Richard Clune fights with Ryan O'Byrne. (Photo by Noah Graham/NHLI via Getty Images)
Competition committee review and Board of Governors approval pending, the NHL took some baby steps this week in its quest to reduce concussions. We’ll give them a golf clap for at least addressing the matter.
But if this league were truly serious about tackling brain injuries head-on, someone, anyone, in a position of authority would have tabled the notion of a ban on fighting.
If the managers required inspiration, they only needed to turn on their TVs to Versus (assuming they know where to find it in their home markets) to see Andreas Lilja return to action for Detroit March 1 after missing more than a year due to a concussion incurred during a fight with Nashville’s Shea Weber.
Lilja joked about what he learned during his time away from the game, saying, “I don’t know. Not to fight Shea Weber, maybe.”
Good line, but one brimming with wisdom. Because like it or not, fighting is a proven concussion-causer. It’s the ultimate head shot, loaded with intent to injure. Every time a player throws a punch, he’s targeting an opponent’s head, hoping to knock the other guy down, if not out, before he starts seeing stars himself.
Granted, there is no hard data at our fingertips to prove how many brain injuries happen as the result of fisticuffs. And that’s something The Hockey News will try to address in the coming weeks or months.
But we do know what NHL commissioner Gary Bettman is reported to have said on TSN’s “Off the Record” about a year-and-a-half ago, estimating a quarter to a third of concussions happen as the result of fights. “So now do people want to eliminate fighting from the game as well because that might result in concussions?” Bettman said.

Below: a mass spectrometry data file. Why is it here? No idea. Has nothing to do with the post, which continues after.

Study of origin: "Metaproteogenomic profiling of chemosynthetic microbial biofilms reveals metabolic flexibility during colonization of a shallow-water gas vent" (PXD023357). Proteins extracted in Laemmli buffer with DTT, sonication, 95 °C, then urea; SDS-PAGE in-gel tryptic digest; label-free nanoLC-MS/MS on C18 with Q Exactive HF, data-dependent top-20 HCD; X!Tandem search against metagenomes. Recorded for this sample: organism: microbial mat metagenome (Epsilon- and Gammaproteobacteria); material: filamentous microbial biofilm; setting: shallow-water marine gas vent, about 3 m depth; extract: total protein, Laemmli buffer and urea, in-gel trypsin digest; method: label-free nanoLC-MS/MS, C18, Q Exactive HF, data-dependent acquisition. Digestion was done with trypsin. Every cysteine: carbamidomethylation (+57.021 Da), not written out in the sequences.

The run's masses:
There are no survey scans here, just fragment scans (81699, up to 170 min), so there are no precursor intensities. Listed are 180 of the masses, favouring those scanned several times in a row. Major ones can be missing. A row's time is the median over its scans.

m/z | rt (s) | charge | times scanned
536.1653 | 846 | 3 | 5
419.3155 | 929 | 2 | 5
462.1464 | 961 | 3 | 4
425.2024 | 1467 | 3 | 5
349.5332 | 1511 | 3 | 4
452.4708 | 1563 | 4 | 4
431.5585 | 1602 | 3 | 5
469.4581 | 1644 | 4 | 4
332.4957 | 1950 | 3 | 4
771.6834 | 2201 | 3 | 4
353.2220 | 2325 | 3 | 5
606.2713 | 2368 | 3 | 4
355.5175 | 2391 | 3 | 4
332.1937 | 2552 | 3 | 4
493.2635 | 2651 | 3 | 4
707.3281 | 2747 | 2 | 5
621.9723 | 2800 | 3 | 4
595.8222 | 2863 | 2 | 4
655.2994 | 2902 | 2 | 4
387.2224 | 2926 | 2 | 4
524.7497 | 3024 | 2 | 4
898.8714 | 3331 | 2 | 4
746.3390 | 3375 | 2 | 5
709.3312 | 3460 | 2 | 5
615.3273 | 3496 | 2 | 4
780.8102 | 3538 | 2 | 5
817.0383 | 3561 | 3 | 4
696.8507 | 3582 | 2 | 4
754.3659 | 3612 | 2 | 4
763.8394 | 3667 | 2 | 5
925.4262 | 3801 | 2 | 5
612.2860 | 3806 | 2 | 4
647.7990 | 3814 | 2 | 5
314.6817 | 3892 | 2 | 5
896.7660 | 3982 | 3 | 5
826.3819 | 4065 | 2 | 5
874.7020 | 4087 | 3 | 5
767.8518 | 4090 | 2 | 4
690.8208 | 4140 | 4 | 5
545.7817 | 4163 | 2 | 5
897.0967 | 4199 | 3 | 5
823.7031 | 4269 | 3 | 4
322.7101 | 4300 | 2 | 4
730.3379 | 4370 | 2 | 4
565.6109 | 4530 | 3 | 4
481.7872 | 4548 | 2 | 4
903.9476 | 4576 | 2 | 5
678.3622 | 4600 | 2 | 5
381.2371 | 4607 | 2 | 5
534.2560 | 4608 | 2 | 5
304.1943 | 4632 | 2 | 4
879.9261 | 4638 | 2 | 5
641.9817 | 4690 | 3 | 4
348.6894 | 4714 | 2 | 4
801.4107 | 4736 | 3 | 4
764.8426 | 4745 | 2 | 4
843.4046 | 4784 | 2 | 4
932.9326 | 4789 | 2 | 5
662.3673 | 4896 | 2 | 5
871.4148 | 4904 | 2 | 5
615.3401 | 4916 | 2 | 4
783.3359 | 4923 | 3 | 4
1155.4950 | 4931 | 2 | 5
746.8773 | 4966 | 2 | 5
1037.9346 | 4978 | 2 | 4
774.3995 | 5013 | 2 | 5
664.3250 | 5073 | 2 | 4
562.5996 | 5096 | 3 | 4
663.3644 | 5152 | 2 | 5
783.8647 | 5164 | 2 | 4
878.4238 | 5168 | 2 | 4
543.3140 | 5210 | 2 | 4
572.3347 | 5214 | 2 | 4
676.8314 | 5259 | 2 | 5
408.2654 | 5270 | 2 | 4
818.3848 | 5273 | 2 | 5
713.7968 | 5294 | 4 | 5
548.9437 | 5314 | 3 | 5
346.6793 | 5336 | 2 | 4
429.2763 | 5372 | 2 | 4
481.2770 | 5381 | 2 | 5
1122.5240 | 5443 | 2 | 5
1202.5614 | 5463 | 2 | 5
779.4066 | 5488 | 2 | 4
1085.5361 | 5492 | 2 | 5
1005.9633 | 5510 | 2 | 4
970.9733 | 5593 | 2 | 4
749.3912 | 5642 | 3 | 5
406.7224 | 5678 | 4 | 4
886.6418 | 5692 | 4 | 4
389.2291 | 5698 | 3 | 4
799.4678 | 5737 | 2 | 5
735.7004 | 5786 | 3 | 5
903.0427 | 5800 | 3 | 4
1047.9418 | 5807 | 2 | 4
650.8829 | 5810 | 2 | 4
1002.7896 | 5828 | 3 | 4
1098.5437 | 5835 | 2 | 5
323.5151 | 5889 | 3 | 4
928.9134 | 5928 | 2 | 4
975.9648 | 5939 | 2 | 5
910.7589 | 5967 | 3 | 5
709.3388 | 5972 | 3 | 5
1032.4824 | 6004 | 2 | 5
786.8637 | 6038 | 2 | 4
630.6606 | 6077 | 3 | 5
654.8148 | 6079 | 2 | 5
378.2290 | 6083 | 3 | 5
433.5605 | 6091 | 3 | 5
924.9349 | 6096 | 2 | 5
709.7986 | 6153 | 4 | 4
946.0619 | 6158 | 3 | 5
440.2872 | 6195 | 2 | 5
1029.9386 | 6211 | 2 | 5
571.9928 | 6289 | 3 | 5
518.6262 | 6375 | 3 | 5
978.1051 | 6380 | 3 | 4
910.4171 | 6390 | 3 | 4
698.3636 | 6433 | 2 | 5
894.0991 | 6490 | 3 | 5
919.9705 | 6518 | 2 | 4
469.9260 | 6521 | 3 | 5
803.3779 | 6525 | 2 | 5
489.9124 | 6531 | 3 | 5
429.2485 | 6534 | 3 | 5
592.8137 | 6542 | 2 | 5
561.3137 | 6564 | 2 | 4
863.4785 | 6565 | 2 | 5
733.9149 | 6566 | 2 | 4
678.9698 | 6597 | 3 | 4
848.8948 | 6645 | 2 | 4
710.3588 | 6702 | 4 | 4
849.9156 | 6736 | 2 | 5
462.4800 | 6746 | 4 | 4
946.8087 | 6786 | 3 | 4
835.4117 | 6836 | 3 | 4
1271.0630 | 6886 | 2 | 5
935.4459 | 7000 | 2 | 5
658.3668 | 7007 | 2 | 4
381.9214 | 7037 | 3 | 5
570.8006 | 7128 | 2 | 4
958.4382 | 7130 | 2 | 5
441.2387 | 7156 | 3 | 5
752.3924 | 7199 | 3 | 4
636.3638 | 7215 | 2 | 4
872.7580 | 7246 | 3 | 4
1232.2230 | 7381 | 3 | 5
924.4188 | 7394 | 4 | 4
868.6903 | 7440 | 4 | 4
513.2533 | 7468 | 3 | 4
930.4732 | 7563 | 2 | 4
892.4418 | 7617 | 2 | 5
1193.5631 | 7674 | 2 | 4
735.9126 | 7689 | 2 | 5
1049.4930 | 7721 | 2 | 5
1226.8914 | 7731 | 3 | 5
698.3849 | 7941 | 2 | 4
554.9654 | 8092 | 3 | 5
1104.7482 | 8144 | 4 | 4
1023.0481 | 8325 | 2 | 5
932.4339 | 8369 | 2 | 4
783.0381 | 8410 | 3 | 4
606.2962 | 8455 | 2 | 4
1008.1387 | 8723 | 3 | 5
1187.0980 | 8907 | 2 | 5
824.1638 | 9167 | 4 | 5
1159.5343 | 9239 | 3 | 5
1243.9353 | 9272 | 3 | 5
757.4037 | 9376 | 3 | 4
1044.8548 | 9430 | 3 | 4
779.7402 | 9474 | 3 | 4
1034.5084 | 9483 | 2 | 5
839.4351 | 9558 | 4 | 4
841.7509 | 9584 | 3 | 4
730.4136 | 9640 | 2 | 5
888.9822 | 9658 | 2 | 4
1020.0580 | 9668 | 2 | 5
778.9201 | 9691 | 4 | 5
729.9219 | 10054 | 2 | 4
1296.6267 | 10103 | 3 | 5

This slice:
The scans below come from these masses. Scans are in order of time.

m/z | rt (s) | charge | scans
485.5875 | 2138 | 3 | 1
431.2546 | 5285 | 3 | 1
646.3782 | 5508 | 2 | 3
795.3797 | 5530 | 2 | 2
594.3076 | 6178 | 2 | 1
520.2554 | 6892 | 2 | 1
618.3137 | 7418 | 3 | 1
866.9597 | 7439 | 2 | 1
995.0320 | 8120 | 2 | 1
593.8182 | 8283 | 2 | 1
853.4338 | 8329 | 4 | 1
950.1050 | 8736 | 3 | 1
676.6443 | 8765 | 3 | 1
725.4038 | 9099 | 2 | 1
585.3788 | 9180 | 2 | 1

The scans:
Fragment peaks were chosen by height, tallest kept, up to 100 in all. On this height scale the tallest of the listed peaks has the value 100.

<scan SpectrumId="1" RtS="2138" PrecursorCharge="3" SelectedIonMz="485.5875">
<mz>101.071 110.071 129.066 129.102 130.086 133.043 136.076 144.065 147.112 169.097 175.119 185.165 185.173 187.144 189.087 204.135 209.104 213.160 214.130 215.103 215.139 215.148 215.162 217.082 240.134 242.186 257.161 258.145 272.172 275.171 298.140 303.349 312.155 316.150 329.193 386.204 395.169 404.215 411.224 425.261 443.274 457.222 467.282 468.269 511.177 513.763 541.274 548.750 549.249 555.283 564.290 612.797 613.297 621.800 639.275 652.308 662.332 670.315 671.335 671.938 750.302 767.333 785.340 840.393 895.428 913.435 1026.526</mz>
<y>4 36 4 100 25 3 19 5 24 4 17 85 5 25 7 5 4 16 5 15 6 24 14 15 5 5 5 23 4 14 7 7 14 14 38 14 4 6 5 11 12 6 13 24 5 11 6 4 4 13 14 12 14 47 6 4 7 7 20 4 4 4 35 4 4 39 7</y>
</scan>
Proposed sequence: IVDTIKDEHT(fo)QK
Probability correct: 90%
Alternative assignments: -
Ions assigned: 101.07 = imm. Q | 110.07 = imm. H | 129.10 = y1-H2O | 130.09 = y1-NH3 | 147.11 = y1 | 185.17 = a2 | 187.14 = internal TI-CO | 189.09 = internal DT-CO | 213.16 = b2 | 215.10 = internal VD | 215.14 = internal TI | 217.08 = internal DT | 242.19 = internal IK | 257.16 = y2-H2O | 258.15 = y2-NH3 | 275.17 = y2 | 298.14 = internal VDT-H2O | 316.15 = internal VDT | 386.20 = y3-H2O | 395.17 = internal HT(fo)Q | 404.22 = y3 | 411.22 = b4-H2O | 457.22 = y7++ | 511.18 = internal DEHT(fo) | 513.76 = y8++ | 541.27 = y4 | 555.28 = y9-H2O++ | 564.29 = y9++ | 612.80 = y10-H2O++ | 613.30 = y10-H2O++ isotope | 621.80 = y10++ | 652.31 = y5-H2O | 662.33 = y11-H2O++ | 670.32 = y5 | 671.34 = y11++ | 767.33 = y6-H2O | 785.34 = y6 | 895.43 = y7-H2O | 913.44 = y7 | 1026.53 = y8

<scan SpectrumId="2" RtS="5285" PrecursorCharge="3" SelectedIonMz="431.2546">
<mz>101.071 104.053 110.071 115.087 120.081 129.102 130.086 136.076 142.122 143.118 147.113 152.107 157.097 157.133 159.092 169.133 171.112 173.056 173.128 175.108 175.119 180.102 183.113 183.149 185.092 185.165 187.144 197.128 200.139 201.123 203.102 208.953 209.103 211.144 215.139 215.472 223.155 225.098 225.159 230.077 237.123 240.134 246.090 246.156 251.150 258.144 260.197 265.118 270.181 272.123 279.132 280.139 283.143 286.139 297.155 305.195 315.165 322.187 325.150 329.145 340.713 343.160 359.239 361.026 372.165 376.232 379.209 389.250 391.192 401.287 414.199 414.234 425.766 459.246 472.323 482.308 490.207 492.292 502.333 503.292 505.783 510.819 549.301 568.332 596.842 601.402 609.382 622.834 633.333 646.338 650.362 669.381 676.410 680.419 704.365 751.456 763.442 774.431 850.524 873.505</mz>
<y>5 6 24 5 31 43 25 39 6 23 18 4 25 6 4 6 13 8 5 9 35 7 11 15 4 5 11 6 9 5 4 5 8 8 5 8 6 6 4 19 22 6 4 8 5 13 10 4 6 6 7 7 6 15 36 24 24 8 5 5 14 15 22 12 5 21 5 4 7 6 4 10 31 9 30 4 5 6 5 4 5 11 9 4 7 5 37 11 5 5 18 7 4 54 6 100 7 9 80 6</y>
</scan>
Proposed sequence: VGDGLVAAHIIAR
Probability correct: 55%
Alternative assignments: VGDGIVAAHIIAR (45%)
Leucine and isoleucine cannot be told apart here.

When contacted about the statement, an NHL official wouldn’t confirm Bettman’s reported estimate, saying only if it ever were that high, it isn’t now. OK. We’re not sure how fighting has been made safer since the autumn of 2008 – maybe guys are punching more softly – but let’s assume the number is as low as 10 or 15 percent. That’s still approximately eight-to-10 players concussed every season in fights, some serious enough to miss a year’s, or career’s, worth of action.
And with the news a few months ago that one-time NHL pugilist Reg Fleming died as the result of chronic traumatic encephalopathy, a condition most often associated with boxers, the stakes were raised even higher.
That fighting in hockey and its impact on brain health is nowhere to be found on the league’s radar screen, at least for a topic of discussion or debate, isn’t shocking.
It’s just highly irresponsible.
Jason Kay is the editor in chief of The Hockey News and a regular contributor to THN.com. His blog appears Fridays.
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